This is, by far, the most mature answer on here and doesn't have nearly enough upvotes. Communication is the most important skill you can develop in the workplace and the top two answers shamefully skirt the issue altogether. – Kittoes0124 Jun 16 '16 at 23:02
  • 1
    Also review what type of work you can do by yourself in the period that few people are around. If you are unable to do anything for that 1-2 hour period, bring that up to management and tell them so. They're supervising you, but aren't micromanaging you (which is a good thing), so you need to let them know if your intern hours don't work. – Nelson Jun 17 '16 at 0:50
  • @Kittoes0124 Thank you! In all fairness with respect to votes, though, I did write my answer many hours later than some of the higher-voted ones, and since then it's been one of my fastest-vote-gaining answers. – Kyle Strand Jun 17 '16 at 1:39
55

Grow up, don't worry about what other people are doing, focus on yourself and do your job professionally. You're just an intern: you're there to learn, and one of the things you're learning is exactly this.

Developing bad habits this early on isn't a good way to start.

  • On a workplace, especially as an entry-level worker, it's risky not to deal with supervisors' opinion. – Zoltán Schmidt Jun 16 '16 at 10:14
  • 12
    @ZoltánSchmidt - yes, it is. It's even riskier not to do what you were instructed because "other people don't" – Thomo Jun 16 '16 at 11:49
  • @Thomo oh, I'm sorry then, I put it to a wrong context. – Zoltán Schmidt Jun 16 '16 at 11:50
15

It depends on a lot of things, starting with your country and the company culture. For instance, I already find odd the fact that you have precise working hours, because where I work, no one cares as long as your job is done.

Since you are apparently not paid, it might not be a big deal. But since you just arrived, you should find a way to ask your colleagues about that in a smoothly manner. You're an intern, after all, so you're here to learn, and it's OK to wonder about such things since for your point of view, some people do not respect working hours. It might be a bit late for that since you've been coming late for almost 2 weeks now, but better late than never, I'd say.

In the case where it actually matters, you might reflect as not very motivated, or lazy, though.

  • There are no fix hours, exactly that's what I'm saying. On my first day, I already found devs at 8:00, meaning they were coming sometimes in 7.A.M. - I assume, "no one cares as long as your job is done" is also the mentality here, but you were right when you told me to ask about it. – Zoltán Schmidt Jun 16 '16 at 8:52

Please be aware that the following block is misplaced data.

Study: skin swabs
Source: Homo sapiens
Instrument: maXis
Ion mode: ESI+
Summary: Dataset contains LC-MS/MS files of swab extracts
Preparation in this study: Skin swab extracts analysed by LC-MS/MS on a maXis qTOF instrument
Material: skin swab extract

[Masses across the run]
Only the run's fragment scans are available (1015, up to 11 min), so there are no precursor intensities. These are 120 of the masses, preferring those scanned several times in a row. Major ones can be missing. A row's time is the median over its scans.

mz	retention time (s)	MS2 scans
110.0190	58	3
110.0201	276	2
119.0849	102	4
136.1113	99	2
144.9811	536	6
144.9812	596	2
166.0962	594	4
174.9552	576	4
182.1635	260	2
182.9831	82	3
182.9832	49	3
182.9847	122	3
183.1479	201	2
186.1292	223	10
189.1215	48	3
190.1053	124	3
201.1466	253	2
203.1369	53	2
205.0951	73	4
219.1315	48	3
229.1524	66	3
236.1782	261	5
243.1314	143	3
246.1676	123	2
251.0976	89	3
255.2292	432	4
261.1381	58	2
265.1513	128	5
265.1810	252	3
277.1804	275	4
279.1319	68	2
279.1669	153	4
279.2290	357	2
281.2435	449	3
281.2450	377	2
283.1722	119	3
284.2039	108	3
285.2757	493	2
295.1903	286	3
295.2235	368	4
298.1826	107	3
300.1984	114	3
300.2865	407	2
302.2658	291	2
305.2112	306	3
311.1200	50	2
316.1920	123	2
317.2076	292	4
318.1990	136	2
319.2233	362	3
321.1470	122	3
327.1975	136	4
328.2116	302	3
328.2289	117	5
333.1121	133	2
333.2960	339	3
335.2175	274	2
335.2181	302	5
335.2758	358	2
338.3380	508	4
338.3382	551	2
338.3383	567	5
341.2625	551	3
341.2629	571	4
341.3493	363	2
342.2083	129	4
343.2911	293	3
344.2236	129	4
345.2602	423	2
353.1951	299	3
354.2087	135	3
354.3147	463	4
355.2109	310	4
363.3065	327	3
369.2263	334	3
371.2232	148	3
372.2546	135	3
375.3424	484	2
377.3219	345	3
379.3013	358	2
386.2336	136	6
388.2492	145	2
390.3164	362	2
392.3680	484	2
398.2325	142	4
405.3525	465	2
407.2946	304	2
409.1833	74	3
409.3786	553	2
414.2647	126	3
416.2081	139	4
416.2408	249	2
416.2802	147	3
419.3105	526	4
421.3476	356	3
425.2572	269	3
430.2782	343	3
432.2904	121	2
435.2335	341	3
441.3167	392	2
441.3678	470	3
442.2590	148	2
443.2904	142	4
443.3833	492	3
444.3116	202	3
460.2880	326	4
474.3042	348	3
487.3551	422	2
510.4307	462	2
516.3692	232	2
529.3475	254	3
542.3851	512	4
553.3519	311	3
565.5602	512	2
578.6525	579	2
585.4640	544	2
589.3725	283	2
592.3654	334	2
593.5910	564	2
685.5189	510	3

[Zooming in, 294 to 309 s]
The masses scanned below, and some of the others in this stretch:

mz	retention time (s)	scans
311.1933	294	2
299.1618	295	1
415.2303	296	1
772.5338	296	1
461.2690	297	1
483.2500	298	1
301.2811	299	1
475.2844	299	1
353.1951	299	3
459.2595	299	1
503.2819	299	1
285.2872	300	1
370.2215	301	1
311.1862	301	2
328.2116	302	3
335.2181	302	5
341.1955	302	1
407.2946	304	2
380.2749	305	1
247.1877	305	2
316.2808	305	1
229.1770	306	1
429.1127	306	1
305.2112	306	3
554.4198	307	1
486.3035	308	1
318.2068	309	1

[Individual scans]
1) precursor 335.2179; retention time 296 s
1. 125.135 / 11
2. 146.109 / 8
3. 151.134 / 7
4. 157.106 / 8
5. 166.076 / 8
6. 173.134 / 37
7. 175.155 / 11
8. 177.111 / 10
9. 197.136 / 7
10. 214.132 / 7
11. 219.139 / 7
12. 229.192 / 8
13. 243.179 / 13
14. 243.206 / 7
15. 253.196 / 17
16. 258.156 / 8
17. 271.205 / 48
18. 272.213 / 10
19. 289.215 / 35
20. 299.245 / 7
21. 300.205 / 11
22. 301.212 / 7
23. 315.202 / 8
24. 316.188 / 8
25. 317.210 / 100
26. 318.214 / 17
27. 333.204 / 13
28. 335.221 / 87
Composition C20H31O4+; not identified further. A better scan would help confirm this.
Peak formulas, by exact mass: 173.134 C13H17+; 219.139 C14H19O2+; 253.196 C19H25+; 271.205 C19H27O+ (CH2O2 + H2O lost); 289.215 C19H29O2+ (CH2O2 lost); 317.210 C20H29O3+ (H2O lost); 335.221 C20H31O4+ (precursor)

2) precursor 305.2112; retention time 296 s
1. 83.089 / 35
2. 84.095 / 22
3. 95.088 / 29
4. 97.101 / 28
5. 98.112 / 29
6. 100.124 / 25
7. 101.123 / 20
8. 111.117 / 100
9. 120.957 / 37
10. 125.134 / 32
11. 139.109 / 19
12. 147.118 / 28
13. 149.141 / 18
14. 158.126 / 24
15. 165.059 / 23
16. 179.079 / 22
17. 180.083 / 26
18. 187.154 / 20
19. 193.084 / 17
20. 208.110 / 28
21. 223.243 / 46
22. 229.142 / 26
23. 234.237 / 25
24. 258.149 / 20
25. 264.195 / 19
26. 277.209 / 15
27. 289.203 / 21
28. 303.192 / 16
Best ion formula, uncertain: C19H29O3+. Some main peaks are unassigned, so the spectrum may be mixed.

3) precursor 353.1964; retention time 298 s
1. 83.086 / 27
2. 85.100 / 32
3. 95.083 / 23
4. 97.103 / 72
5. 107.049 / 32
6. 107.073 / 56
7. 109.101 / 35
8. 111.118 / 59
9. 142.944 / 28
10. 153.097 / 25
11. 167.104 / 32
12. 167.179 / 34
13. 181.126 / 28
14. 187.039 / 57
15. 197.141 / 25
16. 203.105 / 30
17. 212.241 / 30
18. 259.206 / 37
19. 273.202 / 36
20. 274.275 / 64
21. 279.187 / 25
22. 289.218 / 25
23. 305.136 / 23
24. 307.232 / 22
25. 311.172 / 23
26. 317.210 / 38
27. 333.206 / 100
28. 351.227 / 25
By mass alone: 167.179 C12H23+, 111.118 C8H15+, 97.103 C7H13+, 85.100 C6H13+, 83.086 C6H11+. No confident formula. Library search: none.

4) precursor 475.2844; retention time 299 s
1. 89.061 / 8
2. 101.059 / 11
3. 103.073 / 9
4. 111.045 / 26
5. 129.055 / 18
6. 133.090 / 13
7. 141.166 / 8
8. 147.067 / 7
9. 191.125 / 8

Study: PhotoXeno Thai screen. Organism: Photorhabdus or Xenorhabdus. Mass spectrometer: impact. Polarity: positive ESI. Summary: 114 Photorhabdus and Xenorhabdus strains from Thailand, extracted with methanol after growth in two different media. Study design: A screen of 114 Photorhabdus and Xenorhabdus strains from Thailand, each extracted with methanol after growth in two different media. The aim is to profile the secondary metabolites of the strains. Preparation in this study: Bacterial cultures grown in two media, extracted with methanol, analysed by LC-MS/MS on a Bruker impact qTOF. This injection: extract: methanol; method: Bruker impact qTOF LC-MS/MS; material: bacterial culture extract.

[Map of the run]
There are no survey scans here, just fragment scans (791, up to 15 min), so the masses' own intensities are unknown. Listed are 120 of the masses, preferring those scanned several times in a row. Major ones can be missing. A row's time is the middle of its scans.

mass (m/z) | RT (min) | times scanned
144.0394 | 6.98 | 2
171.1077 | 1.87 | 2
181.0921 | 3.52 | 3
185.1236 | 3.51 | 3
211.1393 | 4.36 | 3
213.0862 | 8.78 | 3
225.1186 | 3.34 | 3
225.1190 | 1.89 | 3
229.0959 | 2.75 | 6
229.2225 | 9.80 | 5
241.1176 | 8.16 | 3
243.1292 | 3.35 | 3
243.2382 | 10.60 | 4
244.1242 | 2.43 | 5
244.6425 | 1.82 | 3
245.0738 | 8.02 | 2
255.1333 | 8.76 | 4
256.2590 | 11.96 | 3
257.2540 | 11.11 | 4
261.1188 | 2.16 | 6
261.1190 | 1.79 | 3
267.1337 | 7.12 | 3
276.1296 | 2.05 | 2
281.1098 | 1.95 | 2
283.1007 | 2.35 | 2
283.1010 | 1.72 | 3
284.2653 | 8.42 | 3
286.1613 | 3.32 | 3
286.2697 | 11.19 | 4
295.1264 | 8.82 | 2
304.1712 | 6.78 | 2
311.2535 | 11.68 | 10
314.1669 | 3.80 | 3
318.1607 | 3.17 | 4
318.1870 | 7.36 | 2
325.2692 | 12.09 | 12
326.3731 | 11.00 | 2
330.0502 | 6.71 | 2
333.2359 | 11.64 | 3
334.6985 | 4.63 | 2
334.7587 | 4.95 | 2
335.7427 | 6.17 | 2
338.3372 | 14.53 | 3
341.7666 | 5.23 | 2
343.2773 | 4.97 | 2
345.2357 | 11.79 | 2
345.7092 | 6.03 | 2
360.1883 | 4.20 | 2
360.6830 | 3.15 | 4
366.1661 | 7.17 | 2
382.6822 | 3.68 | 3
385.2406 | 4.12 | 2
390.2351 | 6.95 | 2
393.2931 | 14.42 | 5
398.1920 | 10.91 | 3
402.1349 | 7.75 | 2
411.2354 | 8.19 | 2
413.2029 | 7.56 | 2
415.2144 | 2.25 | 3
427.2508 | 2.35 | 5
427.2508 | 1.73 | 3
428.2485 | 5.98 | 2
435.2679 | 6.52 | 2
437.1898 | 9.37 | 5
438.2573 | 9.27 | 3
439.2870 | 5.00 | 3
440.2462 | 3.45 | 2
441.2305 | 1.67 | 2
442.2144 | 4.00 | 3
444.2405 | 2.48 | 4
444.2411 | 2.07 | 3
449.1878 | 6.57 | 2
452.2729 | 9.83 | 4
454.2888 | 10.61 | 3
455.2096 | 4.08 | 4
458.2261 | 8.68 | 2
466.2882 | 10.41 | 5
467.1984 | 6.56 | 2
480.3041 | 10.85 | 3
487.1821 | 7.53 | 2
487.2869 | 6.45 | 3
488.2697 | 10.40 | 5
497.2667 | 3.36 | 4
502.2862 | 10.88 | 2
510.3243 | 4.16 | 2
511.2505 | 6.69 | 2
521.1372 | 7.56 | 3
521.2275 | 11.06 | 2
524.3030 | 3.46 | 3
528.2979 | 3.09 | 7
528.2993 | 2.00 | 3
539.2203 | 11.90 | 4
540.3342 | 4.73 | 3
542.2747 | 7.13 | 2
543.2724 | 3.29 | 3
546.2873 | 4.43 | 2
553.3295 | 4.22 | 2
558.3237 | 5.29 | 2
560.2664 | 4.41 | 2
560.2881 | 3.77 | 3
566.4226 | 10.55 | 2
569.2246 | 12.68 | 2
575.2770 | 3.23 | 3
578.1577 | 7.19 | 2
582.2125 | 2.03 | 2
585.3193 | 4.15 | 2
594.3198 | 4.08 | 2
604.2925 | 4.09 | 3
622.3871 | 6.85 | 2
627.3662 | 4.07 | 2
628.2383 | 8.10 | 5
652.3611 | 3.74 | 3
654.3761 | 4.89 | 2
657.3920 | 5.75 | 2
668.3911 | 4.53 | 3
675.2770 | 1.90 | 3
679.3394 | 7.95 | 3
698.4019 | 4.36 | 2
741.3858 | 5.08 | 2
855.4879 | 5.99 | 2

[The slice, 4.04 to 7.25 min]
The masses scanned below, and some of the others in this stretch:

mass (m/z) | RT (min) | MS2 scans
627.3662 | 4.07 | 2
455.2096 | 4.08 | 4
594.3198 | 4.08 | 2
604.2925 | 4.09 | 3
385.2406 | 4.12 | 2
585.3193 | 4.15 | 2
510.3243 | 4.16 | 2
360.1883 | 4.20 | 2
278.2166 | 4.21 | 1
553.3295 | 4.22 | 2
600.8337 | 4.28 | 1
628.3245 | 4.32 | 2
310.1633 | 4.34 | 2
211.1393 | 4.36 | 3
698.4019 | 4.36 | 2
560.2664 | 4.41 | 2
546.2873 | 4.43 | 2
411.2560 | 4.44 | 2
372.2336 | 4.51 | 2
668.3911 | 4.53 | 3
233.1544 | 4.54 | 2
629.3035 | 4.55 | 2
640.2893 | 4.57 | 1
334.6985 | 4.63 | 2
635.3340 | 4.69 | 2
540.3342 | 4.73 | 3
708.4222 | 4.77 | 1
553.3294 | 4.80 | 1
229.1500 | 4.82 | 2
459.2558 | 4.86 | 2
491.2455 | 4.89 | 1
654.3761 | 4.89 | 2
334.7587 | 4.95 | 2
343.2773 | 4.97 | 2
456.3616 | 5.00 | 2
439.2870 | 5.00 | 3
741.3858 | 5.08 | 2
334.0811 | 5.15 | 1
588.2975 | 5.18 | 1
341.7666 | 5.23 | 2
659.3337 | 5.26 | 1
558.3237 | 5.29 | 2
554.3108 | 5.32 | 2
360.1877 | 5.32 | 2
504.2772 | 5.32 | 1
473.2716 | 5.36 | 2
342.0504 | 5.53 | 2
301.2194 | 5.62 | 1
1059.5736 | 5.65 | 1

• 5
    Fixed working hours are not universal, but they are certainly not "odd". Lots of places have them. And in this case, I think there is nothing to ask, since the OP was already told what hours to work. – user45590 Jun 16 '16 at 11:55
  • 4
    There's a difference between what is written in the paperwork and what people usually do. The fact that people in this company do not respect the fixed working hours is proof of that. What OP should ask is if it is generally tolerated or if they have a good reason for not following the rule. – Sheldonator Jun 16 '16 at 12:19
  • @Sheldonator It's odd for lower level jobs to not have fixed hours. Higher level jobs typically come with more flexibility, since you are far more experienced and proven. – SnakeDoc Jun 16 '16 at 14:59
  • 2
    I only have 1 year of experience and I've had flexibility from the 1st day at my current job, so I don't think it is linked to "being experienced and proven". I believe it's more along the lines of "Work time and productivity are not simply correlated in higher level jobs, thus it makes little sense to have strict working hours". – Sheldonator Jun 16 '16 at 15:25
9

Firstly, don't risk it. If you've agreed to be there at 8 and aren't there at 8, then someone might notice you aren't reliable. Even though you're an unpaid intern a bad review or being dismissed could hurt you. Even if that kind of reliability isn't highly valued in practice by this company, they'll probably still value it in principle and object if they ever find reason to pay attention to whether you've done what you said you'd do.

Secondly, if it really isn't useful to the business for you to be there as early as 8, but is useful to the business for you to be there later than 4, then they've set the "wrong" working hours for you.

Contradicting your manager over a management-related judgement this early in your career is quite a difficult thing to do, so don't go around saying this is a mistake. But you could make the suggestion, either to your boss or to someone you're regularly working with, that your official working hours don't match the majority, and that you'd prefer to move them to match the busier times if that's convenient.